"Will You Be Able to Fly This Thing? A New Composer Boards the Enterprise" by Judge Clark Douglas
While the various Star Trek films have been hit-and-miss, the music written for those pictures has been a generally reliable element of quality. Jerry Goldsmith's grand, sweeping effort for Star Trek: The Motion Picture remains a truly majestic achievement, one of the great film scores of the '70s. James Horner's thrilling music for Star Trek II: The Wrath of Khan is one of the composer's most-loved works, bringing a crackling sense of energy into what is arguably the best film of the franchise. Cliff Eidelman's work on Star Trek VI: The Undiscovered Country is an underrated gem, beginning with grim, moody, Stravinsky-inspired ideas and working towards a soaring major-key finale. Though these three efforts have long been regarded as the crown jewels of the franchise, nearly all of the scores are very fine outings (with the arguable exceptions of Leonard Rosenman's silly score for Star Trek IV: The Voyage Home and Dennis McCarthy's somewhat dull work on Star Trek: Generations).
By 2009, composer Michael Giacchino had already made a name for himself in the realm of film and television music with strong scores for such projects as Alias, Lost, The Incredibles, and Mission: Impossible: III. Even so, Giacchino had very big shoes to fill when he took on J.J. Abrams' Star Trek. The franchise was certainly in need of a shot in the arm, but some were concerned the music might veer into gritty, less melodic territory, as a part of giving the series a more contemporary feel (see the Batman franchise's switch from colorful musical flair to ominous thumping and bumping). Fortunately, Trek music fans were able to breathe a sigh of relief upon hearing the score. Giacchino had delivered an exciting, memorable effort that managed to fit comfortably within the impressive oeuvre of Trek scores, while also allowing Giacchino to let his own distinct voice shine.
Though the Alexander Courage fanfare which opens the main title from Star Trek: The Original Series has played a role in every Trek score, each new film composer has been given the freedom to write their own theme. In this way, the Star Trek franchise is actually comparable to the aforementioned Batman franchise (as opposed to franchises like James Bond, Terminator, and Harry Potter, which require each composer to adopt the established main theme as the series continues). Fortunately, Giacchino's signature theme for Star Trek is a memorable and involving idea; an adventurous, almost swashbuckling minor-key melody that works quite well both in its understated and aggressive variations. Giacchino rarely tinkers with the basic melodic construction of the theme, instead varying the intensity of the performance. It's by no means as ominous as Eidelman's Undiscovered Country theme, but it does seem to have a greater element of danger than the regal Goldsmith or joyful Horner themes.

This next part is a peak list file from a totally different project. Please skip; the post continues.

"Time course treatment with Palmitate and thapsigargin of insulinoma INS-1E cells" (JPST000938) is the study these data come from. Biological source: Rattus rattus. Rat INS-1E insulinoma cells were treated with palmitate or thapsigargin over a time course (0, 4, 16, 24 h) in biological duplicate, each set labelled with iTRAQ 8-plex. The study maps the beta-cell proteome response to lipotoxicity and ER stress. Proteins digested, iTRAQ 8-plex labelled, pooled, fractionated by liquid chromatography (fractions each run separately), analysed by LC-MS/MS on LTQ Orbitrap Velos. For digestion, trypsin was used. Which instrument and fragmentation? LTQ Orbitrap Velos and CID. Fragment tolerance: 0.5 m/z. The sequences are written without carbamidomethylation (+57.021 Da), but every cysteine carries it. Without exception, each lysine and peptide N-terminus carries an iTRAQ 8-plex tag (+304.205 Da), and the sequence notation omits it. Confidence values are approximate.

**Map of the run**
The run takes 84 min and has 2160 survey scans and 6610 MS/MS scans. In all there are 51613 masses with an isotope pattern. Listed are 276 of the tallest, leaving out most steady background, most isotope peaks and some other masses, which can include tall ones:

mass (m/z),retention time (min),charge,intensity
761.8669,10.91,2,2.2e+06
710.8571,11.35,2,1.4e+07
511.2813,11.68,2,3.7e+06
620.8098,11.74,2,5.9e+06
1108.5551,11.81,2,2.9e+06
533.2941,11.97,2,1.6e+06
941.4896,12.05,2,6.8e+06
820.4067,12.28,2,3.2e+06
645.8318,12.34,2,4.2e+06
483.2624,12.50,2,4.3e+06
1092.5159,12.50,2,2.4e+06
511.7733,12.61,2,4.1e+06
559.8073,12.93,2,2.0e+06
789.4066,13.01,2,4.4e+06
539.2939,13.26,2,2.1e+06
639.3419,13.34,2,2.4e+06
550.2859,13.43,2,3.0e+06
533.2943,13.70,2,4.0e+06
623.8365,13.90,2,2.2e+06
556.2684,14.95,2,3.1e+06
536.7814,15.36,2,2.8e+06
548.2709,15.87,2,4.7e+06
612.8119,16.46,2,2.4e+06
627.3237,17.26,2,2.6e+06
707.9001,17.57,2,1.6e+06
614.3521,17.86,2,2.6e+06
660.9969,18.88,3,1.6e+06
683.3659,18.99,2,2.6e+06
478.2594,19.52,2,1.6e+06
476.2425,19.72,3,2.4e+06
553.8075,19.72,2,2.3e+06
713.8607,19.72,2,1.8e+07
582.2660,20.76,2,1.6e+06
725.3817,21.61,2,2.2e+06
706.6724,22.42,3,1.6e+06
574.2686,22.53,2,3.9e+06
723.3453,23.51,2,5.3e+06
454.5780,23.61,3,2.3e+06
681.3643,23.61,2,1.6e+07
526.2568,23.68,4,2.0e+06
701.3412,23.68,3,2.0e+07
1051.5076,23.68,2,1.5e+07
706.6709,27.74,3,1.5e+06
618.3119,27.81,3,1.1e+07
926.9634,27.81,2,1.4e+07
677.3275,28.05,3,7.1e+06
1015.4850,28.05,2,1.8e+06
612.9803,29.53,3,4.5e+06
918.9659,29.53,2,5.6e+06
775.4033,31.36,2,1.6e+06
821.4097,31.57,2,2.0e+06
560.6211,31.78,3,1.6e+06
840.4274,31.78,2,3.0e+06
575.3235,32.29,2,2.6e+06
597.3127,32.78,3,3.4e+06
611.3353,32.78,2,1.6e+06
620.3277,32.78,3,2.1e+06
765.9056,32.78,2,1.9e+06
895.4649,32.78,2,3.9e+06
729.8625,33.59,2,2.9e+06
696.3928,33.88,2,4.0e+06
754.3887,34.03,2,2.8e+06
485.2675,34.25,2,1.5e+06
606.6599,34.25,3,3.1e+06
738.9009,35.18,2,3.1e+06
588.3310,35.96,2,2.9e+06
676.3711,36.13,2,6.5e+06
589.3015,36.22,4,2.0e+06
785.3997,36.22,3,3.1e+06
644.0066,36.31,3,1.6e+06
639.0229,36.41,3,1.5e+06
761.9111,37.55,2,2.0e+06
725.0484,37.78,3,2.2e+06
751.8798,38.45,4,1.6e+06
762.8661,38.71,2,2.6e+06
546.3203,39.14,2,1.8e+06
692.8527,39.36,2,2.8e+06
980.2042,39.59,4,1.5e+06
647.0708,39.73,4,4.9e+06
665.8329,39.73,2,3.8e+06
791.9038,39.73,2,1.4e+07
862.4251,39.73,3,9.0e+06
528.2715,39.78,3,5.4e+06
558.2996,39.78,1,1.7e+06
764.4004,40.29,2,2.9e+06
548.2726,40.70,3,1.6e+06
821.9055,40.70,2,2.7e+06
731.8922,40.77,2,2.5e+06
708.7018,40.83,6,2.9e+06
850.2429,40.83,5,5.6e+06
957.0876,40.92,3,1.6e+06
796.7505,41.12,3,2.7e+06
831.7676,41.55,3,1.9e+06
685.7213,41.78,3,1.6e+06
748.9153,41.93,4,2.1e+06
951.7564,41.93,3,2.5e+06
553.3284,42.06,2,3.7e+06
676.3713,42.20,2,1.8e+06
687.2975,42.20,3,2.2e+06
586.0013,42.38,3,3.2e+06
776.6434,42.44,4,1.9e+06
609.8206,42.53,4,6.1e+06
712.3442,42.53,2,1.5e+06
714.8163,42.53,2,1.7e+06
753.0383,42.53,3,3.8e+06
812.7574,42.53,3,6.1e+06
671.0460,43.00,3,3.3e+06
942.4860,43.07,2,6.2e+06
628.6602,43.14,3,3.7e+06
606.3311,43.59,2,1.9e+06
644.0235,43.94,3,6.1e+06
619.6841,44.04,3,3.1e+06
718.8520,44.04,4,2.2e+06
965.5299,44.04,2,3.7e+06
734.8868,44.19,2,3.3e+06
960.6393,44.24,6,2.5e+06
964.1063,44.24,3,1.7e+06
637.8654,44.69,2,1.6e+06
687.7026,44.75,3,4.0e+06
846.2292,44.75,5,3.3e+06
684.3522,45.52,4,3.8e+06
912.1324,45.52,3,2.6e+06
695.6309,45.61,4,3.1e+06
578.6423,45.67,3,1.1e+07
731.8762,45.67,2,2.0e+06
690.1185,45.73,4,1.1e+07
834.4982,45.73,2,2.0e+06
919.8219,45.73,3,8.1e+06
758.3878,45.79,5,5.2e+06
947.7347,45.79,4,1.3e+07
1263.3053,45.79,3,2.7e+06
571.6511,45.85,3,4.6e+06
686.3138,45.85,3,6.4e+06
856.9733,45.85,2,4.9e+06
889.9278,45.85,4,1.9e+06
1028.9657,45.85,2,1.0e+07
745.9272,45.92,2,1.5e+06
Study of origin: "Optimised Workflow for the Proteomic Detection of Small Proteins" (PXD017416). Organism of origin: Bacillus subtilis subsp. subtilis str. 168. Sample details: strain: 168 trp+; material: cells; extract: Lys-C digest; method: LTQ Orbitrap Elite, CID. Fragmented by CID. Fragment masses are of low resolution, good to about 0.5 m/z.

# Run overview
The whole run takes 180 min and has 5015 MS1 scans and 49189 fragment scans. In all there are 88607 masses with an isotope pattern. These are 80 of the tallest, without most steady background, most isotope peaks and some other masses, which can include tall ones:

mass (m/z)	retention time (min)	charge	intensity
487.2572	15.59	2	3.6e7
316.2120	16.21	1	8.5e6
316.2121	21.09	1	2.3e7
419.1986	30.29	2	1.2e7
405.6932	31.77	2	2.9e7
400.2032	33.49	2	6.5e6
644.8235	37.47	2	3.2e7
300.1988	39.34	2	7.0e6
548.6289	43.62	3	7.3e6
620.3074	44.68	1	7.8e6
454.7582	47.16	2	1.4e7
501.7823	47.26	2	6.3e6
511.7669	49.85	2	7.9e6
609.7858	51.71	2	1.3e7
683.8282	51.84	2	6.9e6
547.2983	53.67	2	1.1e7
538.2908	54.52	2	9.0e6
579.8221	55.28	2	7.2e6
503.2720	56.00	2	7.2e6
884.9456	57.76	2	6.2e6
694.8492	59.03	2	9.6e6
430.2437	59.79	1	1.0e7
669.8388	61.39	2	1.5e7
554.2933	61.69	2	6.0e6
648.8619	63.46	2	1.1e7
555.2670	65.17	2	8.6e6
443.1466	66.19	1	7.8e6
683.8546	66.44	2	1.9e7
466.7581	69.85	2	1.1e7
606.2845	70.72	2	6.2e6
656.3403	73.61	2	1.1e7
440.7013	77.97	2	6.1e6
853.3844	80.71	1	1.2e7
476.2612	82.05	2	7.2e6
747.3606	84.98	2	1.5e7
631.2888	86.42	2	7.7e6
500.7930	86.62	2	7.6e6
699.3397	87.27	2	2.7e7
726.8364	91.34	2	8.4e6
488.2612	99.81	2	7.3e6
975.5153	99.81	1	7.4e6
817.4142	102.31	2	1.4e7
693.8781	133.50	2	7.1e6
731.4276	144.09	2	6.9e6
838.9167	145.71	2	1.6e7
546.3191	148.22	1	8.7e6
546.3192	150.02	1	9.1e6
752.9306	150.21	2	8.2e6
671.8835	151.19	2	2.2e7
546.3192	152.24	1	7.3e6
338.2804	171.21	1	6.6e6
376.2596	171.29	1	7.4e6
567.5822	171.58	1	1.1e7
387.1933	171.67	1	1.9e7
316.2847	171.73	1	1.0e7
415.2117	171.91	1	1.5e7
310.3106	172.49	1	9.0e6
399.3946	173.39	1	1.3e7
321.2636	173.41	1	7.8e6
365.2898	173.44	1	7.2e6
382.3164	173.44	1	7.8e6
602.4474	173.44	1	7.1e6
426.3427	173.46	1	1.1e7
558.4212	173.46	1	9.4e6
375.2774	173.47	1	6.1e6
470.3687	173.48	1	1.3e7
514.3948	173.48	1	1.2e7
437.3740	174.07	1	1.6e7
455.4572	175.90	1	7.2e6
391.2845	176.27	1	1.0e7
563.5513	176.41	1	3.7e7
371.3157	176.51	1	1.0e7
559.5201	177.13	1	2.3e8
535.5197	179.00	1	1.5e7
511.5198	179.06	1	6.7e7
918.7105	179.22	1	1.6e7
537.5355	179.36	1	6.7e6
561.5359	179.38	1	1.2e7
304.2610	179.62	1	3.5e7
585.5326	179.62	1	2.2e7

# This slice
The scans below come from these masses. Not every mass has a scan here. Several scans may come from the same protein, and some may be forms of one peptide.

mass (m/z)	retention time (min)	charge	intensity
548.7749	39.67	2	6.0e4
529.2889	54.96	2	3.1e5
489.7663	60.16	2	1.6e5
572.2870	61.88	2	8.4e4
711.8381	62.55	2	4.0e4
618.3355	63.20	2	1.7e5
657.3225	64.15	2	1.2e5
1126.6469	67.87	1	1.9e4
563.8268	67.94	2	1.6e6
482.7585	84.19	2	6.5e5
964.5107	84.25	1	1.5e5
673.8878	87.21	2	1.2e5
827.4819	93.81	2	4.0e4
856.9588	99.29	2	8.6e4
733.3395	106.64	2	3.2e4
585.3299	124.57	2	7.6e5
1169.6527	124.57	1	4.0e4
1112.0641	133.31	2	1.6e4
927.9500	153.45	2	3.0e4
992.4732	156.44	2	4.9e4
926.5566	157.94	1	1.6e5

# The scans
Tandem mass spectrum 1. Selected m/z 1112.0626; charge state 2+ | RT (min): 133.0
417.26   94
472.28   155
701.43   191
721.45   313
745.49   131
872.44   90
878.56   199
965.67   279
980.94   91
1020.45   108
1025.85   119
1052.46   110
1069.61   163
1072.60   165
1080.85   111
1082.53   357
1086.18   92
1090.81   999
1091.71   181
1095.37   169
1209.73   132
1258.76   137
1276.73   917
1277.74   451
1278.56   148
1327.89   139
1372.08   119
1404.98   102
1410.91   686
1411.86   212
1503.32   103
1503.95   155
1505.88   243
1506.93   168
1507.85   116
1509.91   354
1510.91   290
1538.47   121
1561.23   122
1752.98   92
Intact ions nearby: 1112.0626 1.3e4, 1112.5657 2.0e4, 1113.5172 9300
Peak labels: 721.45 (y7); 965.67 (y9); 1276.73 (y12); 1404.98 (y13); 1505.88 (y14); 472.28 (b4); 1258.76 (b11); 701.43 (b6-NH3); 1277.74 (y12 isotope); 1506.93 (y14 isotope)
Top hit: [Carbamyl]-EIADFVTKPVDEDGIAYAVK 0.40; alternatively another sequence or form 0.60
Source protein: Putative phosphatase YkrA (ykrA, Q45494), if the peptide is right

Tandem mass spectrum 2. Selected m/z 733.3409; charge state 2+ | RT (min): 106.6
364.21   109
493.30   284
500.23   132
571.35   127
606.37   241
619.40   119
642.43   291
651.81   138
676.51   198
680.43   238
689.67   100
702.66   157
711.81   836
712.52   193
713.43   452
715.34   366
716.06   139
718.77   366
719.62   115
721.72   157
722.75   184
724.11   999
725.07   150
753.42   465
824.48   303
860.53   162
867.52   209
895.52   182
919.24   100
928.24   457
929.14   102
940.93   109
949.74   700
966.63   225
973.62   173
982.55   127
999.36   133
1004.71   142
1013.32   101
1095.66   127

Some may complain that Giacchino doesn't provide enough variation over the course of the score, considering the theme does get quite a lot of play throughout (though not so much it becomes tiresome). Giacchino explains that his theme is essentially an intentionally "unfinished" idea that will continue to be developed along with the characters (though the theme is said to be primarily tied to Kirk) in the future. The theme is repeated with such frequency that the score may initially feel monothematic, but that isn't the case. There's also a rather ferocious theme for the Romulans which, while not as instantly memorable as Jerry Goldsmith's Klingon theme, nonetheless provides Nero and his army with a distinct musical signature. There's a considerably more delicate idea (frequently performed on the erhu) for Spock, and a seldom-heard but very affecting theme featured most powerfully during the film's moving opening sequence.
All of Giacchino's primary ideas are wrapped up very nicely in a terrific end credits suite, which deserves a lot of applause for two reasons. First, it's not too common these days that composers are actually given the opportunity to provide an original arrangement of their themes over the end credits. More often than not, viewers will either be treated to a pop/rock song or to a cut-and-paste selection of cues heard earlier in the film. Fortunately, Giacchino gets to take the old-fashioned route and deliver his ideas in a liberated manner (as the pieces are no longer required to note specific on-screen events). Second, the piece generously incorporates the original Alexander Courage theme into the suite. As I mentioned earlier, the brief Courage fanfare has appeared in all of the Trek scores, but everyone has more or less ignored his considerably more cheerful and (some would say) campy main theme melody. Giacchino embraces it, giving it a vigorous performance and sometimes allowing his own main theme to play as counterpoint. While some have criticized the use of the Courage theme (claiming it feels out of place with the rest of Giacchino's score), I think it works wonderfully, particularly in the context of the film. J.J. Abrams' Star Trek has brought a sense of joy back to a formerly tired franchise, and the exuberant Courage theme accentuates that nicely.
I certainly recommend picking up the soundtrack album, but there are a few of nagging issues that should be noted. The score album is frustratingly brief, offering only 45 minutes of music and leaving out a great deal of terrific material. Additionally, some may not be particularly fond of Giacchino's trademark pun-loaded track titles, with serious dramatic selections being given such names as "Nero Sighted," "Nice to Meld You," "Does it Still McFly," etc. However, my single biggest problem with the soundtrack is the way it chops up the end credits, offering the fanfare that concludes the film in a very brief track called "To Boldly Go" and then segueing into the "End Credits." It would have been much nicer if they had simply made this section of music one 9 1/2 minute track instead of one 30-second track that bleeds into one 9-minute track.